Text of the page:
Sacrifice, from D-Day to the liberation of Paris (DVD) – Documentary Review
Follow Genre: Documentary
Director: Isabelle Clarke, Daniel Costelle and Frederic Lumiere
Distributor: TDM
Duration: 90 minutes

Sacrifice, from D-Day to the liberation of Paris (DVD) – Documentary Review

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Good: High quality footage, viewpoint of civilians, comprehensive
Bad: Non native dubbing of recordings, fast paced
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Today we are lucky to live in a relatively safe and free world, mostly due to pivotal battles fought in a war little over sixty years ago. It is crucial that the memories and stories of are kept alive, so mankind never has to go through the terrors of a world war ever again. Sacrifice, from D-day to the liberation of Paris provides a great medium to deliver these striking images to the world. This documentary shows very exclusive material that was extensively re-mastered using the latest, cutting edge technology. This feature causes viewers to be emerged in the daily atmosphere of a nation bending under the stress of being occupied by Germany. 


Sacrifice provides both unique testimonies by important historical figures, such as Dwight. D. Eisenhower and Erwin Rommel, combined with stories by the faceless soldiers and casual citizens. On June the 5th, 1944, an incredible air and naval fleet was heading for the European mainland to free the occupied nations and restore peace to the world. The documentary shows the accounts of the valiant men and women that sacrificed all that they could, starting from the preparation of D-Day to the liberation of Paris.

Usually, documentaries limit themselves to using either stock footage or re-enacted video material. Sacrifice is an exception to this paradigm as it is comprised entirely from re-mastered archive films which have been colorized. Many of these scenes have never been seen before and this fact contributes to the uniqueness of the experience. The focus of this documentary is thus definitely put on the people and their personal experience rather than the historical setting of war.


The narration for Sacrifice is twofold. On one hand there is the typical firm voice that brings a museum feel to the viewer. Very clearly spoken English alongside a well written script make sure the viewer is well educated with correct details. On the other hand there are the many in character voices during the testimonies of individuals. These bring a welcome refreshing change of pace. When a French lady is speaking on how people were imprisoned, the viewer is submerged even deeper into the happenings on the individual level. Unfortunately, these voiceovers are limited to the English language with a local accent, which might work in other documentaries, but hardly seems fitting for one on a topic that had involved nations worldwide. Without disrespecting anything about the audiovisual quality, in some cases the dubbed conversation unintentionally resembles a scene from notable comical series the likes of “Allo Allo”. This is the only minor issue with this documentary, all be it understandable : using English would reach more audiences and the cost would be significantly lower. However when using the local language combined with subtitles, the director would have created an even more realistic experience.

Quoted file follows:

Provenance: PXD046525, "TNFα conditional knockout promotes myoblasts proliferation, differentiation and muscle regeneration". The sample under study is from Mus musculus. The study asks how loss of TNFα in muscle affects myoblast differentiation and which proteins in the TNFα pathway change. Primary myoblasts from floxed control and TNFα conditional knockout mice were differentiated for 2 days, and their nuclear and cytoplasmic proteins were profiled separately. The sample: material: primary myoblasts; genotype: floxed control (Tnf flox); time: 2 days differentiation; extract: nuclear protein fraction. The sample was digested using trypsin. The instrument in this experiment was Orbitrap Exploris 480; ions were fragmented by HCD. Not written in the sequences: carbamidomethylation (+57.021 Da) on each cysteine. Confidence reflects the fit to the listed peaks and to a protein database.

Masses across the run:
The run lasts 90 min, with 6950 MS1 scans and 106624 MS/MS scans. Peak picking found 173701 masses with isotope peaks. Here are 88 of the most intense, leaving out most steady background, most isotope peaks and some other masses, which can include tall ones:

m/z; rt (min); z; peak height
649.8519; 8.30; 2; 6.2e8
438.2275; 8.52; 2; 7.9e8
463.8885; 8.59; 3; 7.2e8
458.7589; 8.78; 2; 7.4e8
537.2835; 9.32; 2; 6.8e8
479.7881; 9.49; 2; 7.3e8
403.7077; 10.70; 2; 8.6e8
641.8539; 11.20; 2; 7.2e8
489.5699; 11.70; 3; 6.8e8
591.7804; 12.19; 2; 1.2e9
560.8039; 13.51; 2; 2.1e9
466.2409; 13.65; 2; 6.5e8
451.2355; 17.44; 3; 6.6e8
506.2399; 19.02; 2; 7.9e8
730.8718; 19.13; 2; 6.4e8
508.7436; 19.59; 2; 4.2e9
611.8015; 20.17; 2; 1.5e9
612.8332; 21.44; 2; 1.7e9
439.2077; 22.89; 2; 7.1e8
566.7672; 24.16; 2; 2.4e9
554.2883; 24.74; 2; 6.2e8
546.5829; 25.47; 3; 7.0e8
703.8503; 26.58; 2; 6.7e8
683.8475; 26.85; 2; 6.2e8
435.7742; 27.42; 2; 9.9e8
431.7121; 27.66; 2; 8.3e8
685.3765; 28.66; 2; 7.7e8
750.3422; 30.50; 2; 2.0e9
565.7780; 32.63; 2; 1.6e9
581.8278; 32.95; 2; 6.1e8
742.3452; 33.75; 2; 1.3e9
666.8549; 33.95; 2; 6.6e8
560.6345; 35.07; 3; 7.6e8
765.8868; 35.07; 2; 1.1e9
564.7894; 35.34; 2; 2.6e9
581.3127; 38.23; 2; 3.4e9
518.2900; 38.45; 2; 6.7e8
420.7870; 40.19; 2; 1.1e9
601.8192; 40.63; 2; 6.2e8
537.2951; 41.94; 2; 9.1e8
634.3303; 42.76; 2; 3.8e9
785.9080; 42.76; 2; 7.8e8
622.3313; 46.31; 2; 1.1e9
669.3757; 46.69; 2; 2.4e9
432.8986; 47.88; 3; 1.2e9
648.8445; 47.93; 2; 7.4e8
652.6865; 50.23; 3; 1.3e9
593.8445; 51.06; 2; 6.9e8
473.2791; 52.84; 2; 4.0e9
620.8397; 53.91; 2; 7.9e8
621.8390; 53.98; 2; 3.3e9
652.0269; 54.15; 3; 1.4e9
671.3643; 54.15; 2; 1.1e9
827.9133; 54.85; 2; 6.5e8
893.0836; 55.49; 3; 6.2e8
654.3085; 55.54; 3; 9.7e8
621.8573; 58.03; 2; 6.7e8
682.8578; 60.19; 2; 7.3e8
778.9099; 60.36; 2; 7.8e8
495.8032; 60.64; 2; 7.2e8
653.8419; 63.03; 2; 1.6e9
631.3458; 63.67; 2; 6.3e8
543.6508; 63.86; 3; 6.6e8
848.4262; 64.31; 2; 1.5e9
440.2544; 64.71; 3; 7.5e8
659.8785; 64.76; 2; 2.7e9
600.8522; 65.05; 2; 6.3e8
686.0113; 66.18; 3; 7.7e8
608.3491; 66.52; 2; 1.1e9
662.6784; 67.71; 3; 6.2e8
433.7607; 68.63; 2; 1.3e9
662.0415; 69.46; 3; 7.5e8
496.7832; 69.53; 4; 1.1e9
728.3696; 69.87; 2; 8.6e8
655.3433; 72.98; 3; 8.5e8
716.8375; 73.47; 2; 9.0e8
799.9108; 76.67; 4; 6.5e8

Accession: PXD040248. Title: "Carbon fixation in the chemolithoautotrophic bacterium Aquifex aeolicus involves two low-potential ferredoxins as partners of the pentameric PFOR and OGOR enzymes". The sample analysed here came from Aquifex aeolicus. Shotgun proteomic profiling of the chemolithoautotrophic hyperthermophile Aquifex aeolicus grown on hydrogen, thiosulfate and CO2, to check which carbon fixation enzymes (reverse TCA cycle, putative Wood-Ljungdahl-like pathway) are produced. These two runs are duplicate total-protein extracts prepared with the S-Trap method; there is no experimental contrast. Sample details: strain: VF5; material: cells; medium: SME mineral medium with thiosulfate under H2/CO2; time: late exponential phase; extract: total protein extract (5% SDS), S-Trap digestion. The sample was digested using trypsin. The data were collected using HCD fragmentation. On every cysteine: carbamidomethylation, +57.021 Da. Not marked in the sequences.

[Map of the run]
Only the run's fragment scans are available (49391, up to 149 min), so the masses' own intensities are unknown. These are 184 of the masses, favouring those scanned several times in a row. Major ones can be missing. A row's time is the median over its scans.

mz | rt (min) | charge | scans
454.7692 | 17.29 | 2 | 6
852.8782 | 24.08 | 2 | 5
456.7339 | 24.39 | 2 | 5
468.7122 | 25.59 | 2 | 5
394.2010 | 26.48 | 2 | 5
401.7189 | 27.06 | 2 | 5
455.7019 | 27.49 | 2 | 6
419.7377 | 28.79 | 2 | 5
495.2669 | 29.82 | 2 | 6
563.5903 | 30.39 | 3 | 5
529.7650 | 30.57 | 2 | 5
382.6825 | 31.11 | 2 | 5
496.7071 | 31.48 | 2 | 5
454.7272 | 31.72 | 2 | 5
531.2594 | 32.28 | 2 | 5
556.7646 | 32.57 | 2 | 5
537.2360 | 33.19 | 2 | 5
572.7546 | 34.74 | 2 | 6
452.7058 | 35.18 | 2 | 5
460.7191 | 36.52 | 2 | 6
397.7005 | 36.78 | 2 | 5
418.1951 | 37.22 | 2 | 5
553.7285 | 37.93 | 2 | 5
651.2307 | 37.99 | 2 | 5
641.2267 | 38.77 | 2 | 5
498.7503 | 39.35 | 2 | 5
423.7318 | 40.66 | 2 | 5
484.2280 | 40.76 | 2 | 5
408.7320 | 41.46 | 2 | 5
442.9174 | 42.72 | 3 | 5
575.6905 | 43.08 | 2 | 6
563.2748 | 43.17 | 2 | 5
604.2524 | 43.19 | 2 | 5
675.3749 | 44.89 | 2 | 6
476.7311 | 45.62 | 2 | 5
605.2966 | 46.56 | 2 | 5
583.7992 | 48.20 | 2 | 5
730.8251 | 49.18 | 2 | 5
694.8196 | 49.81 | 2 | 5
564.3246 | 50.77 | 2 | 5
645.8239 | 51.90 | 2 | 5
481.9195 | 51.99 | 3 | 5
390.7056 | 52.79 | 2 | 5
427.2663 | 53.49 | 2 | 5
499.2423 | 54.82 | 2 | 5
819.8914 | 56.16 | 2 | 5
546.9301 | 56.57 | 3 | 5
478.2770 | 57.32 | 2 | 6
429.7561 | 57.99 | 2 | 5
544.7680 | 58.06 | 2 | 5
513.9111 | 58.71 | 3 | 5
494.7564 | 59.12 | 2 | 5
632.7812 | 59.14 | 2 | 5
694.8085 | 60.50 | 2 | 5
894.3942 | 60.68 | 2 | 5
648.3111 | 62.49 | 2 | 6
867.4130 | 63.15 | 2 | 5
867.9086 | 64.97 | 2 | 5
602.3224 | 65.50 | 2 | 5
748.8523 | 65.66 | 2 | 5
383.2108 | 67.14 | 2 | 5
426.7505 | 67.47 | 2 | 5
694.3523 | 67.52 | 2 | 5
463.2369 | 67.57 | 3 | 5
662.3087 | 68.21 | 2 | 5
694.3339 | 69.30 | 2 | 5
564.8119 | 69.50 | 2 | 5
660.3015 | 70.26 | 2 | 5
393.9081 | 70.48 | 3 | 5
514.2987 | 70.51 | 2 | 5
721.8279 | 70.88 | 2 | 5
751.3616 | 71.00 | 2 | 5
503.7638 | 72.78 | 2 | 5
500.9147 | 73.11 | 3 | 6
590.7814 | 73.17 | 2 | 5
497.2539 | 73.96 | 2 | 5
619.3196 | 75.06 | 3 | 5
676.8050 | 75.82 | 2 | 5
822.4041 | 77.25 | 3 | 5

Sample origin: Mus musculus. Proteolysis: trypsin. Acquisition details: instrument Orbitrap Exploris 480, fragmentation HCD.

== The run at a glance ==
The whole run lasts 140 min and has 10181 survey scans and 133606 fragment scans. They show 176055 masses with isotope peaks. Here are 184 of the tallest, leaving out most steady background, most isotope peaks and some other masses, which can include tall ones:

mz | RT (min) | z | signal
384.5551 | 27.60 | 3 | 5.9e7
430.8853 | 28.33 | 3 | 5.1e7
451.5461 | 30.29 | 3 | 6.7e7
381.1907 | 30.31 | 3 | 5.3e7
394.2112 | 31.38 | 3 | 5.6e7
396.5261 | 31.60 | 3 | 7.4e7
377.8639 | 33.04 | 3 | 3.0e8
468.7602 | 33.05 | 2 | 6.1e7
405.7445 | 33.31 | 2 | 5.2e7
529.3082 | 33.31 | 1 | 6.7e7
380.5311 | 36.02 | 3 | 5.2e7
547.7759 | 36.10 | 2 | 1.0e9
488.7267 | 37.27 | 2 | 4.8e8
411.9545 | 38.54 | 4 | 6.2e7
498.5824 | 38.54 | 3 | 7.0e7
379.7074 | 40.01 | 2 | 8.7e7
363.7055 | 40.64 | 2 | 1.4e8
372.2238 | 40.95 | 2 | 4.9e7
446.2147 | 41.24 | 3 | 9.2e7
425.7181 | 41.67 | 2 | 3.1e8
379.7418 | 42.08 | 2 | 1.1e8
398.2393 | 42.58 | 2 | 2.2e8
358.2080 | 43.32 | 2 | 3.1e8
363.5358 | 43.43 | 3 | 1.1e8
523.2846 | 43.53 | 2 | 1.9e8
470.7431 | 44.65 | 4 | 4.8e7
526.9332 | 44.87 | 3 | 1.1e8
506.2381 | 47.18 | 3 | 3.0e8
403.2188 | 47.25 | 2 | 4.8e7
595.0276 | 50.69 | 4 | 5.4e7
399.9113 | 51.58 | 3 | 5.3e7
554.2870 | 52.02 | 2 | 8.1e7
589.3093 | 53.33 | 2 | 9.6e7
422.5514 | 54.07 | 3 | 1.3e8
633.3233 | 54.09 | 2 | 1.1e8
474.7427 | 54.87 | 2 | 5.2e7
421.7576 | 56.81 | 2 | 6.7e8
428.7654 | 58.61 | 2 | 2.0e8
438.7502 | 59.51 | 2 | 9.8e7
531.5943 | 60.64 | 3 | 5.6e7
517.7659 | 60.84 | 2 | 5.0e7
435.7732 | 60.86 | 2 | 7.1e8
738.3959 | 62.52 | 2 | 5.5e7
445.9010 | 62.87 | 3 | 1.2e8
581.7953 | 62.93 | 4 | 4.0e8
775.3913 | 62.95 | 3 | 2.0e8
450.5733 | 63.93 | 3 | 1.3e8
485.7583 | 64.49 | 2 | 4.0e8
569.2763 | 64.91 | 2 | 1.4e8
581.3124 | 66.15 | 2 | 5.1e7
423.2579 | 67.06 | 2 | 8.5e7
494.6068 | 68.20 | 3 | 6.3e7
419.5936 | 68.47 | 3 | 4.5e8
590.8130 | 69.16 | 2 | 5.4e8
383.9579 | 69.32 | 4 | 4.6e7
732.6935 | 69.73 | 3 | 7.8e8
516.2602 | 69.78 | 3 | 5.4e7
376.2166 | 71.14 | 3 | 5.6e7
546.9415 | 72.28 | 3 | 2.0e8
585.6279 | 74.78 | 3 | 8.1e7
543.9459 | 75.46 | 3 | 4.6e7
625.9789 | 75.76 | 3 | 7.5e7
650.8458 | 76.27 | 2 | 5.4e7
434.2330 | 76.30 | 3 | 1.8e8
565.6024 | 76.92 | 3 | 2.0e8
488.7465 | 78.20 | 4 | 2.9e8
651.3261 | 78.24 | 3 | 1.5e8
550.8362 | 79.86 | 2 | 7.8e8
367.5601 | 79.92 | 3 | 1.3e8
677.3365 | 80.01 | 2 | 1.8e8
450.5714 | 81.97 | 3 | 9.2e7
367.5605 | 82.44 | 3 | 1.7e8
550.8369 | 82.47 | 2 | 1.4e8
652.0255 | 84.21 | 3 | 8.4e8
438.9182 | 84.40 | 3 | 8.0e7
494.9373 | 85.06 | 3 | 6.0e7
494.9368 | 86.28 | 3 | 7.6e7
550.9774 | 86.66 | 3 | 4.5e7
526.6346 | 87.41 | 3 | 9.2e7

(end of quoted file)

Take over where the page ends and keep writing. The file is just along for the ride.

Another noteworthy feature is the very impressive re-mastered visual content. It is unexpected to see high quality, stable video footage of an actual battle taking place in the mid 1940’s.  These scenes really allow viewers to get a feel of what it must’ve been like to live and die during one of mankind’s darkest periods. It is also nice to see life as it was, which is probably even more rare as it has survived for 60 years prior to the expert  recolorization. This is truly where Sacrifice shines, as it combines high quality recordings of both soldiers and combat with both famous historical figures and (to be ) liberated civilians.


Sacrifice succeeds in showing the viewer a combination of important historical events starting from the involvement of the American troops into the World War at Normandy’s beaches during D-day all the way up to the liberation of Paris, the French capital. Although 90 minutes may seem short at first to contain battles in which uncountable soldiers lost their lives and many families were left in despair and fear, the documentary definitely attempts to educate viewers with an unprecedented combination of the stories by historical leaders and the testimonies of civilians and locals. The latter ensures that viewers are glued to the screen, because they can relate to their own relatives who have known life during the German occupation all those years ago and perhaps even sympathise with victims of war in the present day world.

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